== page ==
After hearing several other customers call for order after order of them, I started with the Cheeseburger Dumplings for my appetizer. They come four to a plate on a bed of greens along with the delicious house sauce. The portion was deceptively small as I found high-quality beef and tons of cheese inside every bite. By the time I had finished, I felt as if I had eaten a medium-sized cheeseburger.

Cheese Burger Dumplings

Cheese Burger Dumplings

Made from a secret blend of condiments and a surprising ingredient (both of which I promised the hostess I wouldn’t reveal), the savory yet sweet and sour house sauce provided the perfect dipping opportunity for the dumplings and an excellent dressing for the greens.

Continuing to sample the menu’s most popular items, I tried the Truffle Mac ‘N’ Cheese—a side dish that I found as satiating as most main courses.  Baked in a large bowl and doused with enough truffle essence to perfume the air around me, it is an excellent value and can work as an appetizer to split or an entree.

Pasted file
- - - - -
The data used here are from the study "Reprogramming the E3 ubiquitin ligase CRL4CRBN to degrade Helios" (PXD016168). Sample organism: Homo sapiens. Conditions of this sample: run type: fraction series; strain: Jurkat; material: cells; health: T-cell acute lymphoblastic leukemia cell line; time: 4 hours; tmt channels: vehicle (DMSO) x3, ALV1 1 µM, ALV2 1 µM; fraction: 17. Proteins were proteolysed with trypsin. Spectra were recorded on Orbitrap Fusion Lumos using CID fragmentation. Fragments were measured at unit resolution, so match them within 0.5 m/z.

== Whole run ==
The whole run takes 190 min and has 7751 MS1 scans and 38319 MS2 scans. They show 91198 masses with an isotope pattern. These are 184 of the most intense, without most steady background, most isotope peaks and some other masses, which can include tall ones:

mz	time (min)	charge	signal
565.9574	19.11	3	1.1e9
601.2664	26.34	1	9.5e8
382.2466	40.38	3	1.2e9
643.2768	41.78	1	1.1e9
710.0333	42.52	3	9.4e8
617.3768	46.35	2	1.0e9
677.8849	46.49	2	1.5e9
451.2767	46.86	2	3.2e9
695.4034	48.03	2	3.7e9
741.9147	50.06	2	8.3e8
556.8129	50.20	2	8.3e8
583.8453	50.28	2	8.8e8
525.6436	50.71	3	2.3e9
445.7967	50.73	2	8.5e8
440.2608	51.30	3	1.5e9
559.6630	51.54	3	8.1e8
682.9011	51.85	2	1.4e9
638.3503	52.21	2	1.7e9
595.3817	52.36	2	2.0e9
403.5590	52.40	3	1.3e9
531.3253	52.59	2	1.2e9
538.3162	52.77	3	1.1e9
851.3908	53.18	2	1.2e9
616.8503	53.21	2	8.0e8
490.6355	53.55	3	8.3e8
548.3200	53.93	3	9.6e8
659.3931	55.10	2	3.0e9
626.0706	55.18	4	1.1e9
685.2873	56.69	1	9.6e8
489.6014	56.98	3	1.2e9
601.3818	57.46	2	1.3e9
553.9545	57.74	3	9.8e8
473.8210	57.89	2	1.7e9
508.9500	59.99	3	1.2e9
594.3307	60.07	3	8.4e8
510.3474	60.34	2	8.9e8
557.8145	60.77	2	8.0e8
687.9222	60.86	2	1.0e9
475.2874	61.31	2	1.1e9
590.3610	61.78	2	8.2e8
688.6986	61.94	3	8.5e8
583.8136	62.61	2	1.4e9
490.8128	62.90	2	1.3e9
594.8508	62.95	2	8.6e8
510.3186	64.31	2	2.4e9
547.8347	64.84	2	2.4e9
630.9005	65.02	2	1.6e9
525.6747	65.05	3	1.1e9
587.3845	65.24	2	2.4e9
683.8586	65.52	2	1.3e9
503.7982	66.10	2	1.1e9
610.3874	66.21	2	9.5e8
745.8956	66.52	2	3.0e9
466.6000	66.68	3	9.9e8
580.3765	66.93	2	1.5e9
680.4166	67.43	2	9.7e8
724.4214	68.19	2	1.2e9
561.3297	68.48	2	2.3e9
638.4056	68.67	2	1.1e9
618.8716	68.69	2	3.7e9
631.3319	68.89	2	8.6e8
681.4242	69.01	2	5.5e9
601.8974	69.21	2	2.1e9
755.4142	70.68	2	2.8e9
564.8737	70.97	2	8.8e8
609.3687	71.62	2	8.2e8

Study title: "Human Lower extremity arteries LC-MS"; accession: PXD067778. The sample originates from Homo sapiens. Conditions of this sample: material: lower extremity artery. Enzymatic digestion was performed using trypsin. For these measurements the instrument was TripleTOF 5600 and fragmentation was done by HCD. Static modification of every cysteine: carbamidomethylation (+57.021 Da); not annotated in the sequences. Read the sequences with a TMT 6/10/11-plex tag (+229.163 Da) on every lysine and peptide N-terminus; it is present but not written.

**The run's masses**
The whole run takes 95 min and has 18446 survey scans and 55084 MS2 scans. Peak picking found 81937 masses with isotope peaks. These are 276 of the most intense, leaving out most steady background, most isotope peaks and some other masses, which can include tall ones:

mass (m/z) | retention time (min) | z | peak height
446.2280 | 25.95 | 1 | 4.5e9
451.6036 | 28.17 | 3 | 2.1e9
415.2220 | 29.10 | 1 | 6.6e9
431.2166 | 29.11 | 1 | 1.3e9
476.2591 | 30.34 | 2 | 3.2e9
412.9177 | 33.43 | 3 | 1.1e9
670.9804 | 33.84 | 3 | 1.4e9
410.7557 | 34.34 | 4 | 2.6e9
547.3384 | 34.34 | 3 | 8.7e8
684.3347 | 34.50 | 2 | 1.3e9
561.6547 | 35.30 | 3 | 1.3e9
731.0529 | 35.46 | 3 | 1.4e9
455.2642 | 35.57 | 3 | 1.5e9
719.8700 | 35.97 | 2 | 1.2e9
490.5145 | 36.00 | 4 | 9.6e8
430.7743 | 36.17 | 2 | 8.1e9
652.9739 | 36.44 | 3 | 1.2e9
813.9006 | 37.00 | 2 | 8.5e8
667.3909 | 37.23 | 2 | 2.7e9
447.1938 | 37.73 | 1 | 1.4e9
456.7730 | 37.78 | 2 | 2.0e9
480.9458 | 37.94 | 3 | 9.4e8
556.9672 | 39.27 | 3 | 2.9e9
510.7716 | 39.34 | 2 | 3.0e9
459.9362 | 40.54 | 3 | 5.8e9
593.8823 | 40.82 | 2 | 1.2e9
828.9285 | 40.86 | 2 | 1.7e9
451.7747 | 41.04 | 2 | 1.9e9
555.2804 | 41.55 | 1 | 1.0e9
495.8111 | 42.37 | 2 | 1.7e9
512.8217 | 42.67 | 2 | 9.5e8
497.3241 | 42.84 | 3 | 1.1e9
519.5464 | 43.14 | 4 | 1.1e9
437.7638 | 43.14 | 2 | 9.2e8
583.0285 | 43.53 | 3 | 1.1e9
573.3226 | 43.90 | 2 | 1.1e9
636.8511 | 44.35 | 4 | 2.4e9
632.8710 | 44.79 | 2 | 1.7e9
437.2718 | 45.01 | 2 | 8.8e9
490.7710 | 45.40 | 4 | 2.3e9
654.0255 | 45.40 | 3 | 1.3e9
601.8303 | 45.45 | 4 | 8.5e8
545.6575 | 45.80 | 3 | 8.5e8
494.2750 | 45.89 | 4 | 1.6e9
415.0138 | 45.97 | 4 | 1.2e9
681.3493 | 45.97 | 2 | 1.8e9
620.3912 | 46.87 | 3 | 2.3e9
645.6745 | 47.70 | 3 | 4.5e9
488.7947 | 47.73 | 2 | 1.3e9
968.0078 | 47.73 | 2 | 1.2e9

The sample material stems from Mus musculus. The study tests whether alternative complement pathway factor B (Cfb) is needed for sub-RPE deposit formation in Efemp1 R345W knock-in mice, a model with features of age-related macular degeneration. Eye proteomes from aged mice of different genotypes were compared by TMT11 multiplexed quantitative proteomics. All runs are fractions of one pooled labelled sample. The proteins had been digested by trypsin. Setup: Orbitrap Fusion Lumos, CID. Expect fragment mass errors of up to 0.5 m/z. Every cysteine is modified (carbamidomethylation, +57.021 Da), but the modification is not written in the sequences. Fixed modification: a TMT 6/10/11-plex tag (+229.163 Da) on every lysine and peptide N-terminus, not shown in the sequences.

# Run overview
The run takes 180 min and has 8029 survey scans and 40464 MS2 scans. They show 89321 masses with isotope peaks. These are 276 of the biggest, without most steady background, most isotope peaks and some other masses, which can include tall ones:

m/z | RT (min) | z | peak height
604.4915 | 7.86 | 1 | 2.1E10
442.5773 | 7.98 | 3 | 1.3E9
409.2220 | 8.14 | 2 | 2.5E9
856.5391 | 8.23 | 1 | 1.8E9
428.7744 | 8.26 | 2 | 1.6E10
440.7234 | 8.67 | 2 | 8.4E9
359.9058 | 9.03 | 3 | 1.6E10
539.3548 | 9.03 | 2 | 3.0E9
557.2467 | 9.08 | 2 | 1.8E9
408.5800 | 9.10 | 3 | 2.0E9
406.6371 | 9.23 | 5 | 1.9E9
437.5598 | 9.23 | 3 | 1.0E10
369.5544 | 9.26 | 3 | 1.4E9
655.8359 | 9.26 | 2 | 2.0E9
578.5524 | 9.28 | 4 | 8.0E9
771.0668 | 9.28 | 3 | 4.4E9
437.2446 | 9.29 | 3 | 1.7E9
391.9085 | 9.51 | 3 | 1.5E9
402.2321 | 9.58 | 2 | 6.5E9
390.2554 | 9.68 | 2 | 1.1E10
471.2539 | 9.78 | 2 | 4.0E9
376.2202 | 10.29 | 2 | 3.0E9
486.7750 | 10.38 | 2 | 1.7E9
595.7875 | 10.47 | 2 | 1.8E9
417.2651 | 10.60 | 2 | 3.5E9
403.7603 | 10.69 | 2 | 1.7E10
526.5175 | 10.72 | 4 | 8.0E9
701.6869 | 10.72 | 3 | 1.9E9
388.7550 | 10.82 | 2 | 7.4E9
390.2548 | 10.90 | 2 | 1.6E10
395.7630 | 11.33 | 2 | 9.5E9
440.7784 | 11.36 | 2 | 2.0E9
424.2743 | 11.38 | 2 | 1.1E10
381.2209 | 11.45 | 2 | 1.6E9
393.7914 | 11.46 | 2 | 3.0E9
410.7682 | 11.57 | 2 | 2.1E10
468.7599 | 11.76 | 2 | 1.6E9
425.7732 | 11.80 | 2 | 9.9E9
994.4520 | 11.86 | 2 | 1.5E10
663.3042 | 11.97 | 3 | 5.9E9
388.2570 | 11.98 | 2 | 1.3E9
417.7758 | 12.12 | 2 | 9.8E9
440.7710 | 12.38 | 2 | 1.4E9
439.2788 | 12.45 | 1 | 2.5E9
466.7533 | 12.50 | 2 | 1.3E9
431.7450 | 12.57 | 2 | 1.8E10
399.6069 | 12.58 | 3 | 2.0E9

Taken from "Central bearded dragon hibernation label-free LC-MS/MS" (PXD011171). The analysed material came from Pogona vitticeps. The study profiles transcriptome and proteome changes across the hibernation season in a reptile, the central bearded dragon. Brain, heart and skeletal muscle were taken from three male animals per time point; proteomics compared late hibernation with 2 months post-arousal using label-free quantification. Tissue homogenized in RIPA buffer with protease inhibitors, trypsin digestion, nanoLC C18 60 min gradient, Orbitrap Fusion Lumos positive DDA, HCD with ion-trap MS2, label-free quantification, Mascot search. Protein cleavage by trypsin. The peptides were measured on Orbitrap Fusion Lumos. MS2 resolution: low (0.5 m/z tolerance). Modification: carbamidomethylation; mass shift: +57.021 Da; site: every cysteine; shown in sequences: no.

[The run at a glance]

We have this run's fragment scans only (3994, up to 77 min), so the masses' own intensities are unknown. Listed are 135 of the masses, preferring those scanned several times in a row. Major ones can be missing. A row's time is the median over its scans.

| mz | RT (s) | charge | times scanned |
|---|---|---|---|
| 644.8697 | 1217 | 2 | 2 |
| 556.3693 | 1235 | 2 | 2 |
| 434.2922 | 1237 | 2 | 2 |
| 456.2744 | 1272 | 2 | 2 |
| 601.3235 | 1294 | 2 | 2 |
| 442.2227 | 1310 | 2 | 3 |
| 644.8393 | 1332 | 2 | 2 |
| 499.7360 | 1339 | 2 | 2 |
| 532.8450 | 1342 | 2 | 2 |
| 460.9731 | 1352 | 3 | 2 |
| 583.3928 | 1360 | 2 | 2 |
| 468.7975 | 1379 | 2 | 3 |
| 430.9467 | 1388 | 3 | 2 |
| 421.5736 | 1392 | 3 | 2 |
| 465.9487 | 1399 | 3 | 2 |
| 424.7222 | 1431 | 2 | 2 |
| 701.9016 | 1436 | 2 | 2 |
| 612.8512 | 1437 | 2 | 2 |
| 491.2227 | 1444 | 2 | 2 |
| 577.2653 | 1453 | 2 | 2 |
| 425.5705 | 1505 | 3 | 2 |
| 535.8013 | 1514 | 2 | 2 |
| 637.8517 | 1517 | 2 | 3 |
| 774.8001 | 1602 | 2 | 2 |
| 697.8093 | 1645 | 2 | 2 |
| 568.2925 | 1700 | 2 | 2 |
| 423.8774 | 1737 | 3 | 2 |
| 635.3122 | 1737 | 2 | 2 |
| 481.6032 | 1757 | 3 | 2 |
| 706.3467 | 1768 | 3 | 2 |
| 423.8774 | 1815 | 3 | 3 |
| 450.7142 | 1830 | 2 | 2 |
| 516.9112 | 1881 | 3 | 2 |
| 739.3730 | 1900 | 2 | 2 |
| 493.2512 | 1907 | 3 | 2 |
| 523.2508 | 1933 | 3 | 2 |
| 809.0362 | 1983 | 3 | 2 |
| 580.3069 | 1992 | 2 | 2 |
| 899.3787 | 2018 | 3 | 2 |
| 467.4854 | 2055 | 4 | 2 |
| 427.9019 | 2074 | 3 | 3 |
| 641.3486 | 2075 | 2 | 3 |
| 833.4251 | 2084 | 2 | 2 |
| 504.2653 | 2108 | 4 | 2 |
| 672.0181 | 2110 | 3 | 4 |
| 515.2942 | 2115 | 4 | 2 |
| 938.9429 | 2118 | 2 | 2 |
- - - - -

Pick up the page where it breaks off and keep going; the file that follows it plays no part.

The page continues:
Truffle Mac 'N' Cheese

Truffle Mac ‘N’ Cheese

Based on my waiter’s recommendation, I ordered the Pepper Crusted Seared Tuna for my main course.  I was presented with a very generous helping of sliced and seasoned tuna and a second well-dressed salad with a rich, creamy aioli sauce. The dish very much lived up to the menu’s claim of “sushi grade yellowfin!” Crackling and spicy on the sides, but succulent all-around, the tuna managed to exhibit excellent steak-like quality,

Pepper Crusted Seared Tuna. Yeah, that's a regular portion!

Pepper Crusted Seared Tuna. Yeah, that’s a regular portion!